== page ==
Nav: Home

Chaos in cosmos: Stars with three planet-forming discs of gas

October 11, 2016

A star with a ring of planets orbiting around it - that is the picture we know from our own solar system and from many of the thousands of exoplanets observed in recent years. But now researchers from the Niels Bohr Institute have discovered a system consisting of two stars with three rotating planet-forming accretion discs around them. It is a binary star where each star has its own planet-forming disc and in addition, there is one large shared disc. All three planet-forming discs are misaligned in relation to one another. The spectacular results are published in the scientific journal, Astrophysical Journal Letters.

A solar system is formed by a large cloud of gas and dust. The cloud of gas and dust condenses and eventually becomes so compact that it collapses into a ball of gas in the centre. Here the pressure heats up the matter and creates a glowing ball of gas, a star. The remainder of the gas and dust cloud rotates as a disc around the newly formed star. In this rotating disc of gas and dust, the material begins to accumulate and form larger and larger clumps, which finally become planets.

Often it is not just one, but two stars that are formed in the dense cloud of gas and dust. This is called a binary star and they are held together by their mutual gravity and orbit in a path around each other. About half of all stars are binary stars and they can each have a rotating disc of gas and dust.

Never before seen

But now the researchers have observed something highly unusual: a binary star with not just two, but three rotating gas discs.

"The two newly formed stars are both the size of our sun and they each have a rotating disc of gas and dust similar to the size of our solar system. In addition, they have a shared disc that is much larger and crosses over the other two discs. All three discs are staggered and this breaks with everything we have seen so far," says Christian Brinch, assistant professor in the research group Astrophysics and Planetary Science and the Niels Bohr International Academy at the Niels Bohr Institute, University of Copenhagen.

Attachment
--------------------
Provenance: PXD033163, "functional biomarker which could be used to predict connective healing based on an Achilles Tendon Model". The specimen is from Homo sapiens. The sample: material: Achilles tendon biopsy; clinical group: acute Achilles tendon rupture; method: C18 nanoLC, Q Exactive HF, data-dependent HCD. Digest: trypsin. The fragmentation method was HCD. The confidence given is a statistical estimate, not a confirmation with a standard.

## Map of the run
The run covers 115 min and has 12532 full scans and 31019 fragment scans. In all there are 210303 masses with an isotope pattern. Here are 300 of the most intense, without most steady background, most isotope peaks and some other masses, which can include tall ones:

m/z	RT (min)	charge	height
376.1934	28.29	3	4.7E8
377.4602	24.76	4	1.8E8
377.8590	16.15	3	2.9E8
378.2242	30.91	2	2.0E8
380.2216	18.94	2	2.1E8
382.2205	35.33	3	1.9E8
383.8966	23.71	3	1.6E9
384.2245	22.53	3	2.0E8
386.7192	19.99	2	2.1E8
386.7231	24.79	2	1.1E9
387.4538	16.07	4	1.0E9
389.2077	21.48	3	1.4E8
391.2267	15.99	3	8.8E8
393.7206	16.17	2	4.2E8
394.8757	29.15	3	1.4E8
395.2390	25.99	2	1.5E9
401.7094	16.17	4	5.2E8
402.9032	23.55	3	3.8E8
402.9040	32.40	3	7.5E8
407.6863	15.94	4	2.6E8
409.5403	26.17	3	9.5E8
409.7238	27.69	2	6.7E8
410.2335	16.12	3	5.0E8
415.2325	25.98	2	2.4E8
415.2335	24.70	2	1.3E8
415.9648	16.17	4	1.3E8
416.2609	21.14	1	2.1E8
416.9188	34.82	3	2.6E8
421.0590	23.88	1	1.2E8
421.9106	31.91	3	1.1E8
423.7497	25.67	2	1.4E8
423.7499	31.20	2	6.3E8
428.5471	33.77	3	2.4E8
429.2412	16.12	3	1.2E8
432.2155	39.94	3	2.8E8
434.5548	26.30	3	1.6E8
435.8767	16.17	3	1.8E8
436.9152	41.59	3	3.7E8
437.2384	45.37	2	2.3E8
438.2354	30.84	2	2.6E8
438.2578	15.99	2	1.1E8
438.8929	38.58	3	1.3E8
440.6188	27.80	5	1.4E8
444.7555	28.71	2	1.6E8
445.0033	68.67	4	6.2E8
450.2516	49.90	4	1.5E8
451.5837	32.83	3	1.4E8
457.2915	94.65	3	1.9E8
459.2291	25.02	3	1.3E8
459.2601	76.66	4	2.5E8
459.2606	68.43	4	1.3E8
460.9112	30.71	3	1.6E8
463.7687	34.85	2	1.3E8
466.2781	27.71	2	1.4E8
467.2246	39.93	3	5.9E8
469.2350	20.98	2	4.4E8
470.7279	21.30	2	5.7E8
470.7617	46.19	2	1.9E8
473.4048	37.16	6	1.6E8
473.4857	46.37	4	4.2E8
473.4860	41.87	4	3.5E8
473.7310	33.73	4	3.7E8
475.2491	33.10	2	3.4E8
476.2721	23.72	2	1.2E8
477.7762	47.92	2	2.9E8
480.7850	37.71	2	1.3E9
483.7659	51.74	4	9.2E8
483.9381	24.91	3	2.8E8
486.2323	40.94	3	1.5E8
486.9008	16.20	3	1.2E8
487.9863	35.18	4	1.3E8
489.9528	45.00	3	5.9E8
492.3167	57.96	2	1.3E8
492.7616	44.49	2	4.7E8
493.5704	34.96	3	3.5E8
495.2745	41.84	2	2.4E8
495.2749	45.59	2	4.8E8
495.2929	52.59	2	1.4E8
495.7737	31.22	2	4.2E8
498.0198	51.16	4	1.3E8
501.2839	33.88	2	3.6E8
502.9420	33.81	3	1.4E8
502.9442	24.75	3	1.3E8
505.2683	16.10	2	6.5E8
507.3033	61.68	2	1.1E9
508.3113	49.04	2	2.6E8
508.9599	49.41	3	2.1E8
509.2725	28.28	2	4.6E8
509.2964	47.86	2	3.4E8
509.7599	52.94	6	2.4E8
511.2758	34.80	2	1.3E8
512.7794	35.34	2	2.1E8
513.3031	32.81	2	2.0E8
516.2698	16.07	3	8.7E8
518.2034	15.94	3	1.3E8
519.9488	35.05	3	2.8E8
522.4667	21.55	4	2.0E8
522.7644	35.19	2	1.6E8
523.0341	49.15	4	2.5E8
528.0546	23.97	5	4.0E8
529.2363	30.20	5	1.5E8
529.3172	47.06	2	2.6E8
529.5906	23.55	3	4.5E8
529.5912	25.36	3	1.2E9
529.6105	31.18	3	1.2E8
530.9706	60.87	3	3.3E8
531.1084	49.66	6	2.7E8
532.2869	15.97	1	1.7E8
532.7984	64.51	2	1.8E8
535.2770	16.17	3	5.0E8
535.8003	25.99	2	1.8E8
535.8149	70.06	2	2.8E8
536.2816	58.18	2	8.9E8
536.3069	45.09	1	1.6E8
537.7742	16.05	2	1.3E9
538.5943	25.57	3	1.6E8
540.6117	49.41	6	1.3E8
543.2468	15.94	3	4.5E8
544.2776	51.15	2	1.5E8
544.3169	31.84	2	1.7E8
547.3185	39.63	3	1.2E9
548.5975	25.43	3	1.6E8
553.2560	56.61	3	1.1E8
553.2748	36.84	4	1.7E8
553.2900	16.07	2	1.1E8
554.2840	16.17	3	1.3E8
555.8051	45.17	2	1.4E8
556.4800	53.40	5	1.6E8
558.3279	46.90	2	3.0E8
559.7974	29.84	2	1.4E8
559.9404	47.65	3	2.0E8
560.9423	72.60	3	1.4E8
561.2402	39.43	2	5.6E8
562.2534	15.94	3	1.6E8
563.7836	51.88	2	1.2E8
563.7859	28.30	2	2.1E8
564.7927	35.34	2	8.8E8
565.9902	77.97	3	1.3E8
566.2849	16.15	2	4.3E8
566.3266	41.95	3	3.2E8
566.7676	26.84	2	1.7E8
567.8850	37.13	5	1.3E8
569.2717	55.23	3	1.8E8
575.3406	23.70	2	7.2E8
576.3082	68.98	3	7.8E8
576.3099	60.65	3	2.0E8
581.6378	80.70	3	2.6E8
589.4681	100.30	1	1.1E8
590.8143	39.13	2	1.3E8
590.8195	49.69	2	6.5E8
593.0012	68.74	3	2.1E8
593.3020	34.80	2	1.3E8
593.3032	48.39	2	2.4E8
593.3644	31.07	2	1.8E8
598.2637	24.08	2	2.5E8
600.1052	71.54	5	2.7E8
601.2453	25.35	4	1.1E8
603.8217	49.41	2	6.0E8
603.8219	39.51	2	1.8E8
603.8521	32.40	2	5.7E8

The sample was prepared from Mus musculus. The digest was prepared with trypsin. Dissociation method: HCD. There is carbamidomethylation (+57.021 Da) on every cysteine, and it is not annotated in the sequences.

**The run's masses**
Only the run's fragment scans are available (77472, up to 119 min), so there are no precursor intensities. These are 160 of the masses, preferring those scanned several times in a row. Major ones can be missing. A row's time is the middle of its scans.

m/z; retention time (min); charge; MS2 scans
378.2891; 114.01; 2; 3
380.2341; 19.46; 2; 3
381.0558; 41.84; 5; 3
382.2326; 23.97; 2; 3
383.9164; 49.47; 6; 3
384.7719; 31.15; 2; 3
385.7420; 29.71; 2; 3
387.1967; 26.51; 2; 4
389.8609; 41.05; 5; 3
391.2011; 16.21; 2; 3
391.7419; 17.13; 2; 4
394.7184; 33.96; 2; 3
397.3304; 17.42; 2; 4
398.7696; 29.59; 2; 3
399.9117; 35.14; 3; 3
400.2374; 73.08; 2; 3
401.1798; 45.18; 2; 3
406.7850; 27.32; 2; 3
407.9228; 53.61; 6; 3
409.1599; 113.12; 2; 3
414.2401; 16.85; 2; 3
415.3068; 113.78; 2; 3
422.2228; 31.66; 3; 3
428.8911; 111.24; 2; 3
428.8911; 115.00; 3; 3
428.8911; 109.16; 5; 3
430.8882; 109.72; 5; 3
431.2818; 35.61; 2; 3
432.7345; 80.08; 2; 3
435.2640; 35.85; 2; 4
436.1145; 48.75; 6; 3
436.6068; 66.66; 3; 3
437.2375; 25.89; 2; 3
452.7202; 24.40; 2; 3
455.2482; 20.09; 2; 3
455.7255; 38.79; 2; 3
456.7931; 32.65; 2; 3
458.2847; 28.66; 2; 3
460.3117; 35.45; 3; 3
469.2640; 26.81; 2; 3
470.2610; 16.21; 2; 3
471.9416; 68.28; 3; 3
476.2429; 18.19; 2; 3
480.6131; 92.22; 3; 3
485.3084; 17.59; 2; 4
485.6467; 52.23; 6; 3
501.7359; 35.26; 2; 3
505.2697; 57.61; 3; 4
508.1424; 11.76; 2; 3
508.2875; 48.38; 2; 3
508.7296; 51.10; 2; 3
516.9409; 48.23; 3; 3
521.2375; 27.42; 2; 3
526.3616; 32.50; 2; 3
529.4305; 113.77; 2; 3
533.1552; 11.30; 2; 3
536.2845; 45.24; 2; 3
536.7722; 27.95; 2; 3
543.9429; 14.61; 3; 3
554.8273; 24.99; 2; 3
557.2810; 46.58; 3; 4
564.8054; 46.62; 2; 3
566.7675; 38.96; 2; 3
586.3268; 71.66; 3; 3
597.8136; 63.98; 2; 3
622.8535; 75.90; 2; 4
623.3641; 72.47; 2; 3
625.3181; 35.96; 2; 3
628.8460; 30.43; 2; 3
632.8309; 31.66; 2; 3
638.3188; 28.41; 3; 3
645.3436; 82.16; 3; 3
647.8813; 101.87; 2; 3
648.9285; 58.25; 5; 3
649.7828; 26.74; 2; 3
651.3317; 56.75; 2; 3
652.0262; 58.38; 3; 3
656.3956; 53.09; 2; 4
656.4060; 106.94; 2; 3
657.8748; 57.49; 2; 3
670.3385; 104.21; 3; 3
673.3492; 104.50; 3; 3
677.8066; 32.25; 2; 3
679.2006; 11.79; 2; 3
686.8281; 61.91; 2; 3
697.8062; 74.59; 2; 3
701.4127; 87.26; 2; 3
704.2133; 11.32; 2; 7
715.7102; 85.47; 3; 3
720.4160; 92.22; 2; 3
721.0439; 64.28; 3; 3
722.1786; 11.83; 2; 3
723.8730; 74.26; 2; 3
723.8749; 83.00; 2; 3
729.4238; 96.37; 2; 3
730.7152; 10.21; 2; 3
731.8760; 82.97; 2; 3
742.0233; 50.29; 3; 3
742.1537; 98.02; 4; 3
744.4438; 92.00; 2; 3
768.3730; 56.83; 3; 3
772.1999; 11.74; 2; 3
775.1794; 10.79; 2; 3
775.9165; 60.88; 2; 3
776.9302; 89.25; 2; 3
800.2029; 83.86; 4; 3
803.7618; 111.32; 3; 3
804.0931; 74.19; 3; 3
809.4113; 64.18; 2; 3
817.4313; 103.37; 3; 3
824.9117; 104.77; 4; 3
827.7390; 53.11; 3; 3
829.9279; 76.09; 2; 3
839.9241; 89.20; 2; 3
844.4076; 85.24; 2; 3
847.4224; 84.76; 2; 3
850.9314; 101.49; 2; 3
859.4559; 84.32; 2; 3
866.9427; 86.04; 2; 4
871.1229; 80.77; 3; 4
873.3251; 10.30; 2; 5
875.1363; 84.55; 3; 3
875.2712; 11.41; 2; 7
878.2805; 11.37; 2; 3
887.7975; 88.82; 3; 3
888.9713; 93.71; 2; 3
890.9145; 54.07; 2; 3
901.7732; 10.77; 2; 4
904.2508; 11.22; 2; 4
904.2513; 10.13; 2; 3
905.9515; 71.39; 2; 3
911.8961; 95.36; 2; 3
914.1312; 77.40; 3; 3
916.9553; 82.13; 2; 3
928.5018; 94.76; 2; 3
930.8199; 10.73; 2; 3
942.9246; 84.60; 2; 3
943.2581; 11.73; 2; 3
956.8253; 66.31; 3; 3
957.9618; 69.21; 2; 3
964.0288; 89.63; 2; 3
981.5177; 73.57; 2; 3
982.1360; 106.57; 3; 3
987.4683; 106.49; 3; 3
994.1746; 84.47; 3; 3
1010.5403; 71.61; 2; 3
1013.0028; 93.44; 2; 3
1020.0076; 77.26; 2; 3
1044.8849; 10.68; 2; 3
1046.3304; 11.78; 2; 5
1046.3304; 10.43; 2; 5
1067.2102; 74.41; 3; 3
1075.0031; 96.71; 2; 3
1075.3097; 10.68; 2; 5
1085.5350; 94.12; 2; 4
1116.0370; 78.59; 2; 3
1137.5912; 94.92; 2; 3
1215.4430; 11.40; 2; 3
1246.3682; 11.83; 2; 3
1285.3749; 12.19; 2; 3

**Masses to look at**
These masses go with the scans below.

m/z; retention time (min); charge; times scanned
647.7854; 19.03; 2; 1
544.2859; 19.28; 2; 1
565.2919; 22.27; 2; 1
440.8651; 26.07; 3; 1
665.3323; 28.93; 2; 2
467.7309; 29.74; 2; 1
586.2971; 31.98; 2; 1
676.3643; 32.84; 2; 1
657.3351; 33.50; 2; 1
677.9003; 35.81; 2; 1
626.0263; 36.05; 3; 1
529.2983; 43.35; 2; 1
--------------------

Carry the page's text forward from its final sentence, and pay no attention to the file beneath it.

The stars were observed with the large international telescope, the Atacama Large Millimeter Array (ALMA) in northern Chile by an international team of researchers from Denmark, England and the Netherlands. The stars are about 400 light years away from the Earth. The stars are about 100-200,000 years old and planet formation may already have started. They cannot see this. But when they can see the accretion discs, it is because they are still mostly made up of gases.

Tumble around

"What we can observe is the gas itself, because the molecules are excited by the heat from the stars and therefore emit light in the infrared and microwave range. By studying the wavelength of the light you can see whether the light source is moving farther away or is getting closer. If the light shifts towards red wavelengths it is moving farther away, while blue shift light is moving closer and thus we can see that the three planet-forming discs are almost 'tumbling around' and are skewed relative to each other," explains Christian Brinch.

The researchers do not know why it is not a 'nice' system where the rotating discs of gas lie flat in relation to each other. Perhaps the formation occurred in a particularly turbulent manner.

"We will use computer simulations to try to understand the physics of the formation process. Perhaps it is a dynamic process of formation, which happens often and then it corrects itself later on. We will try to clarify this. We will also apply for more observation time on the ALMA telescope to study the planet-forming discs in even higher resolution to get more detailed information about their chemical composition," says Jes Jørgensen, associate professor in the research group Astrophysics and Planetary Science at the Niels Bohr Institute and Centre for Star and Planet Formation, University of Copenhagen.
-end-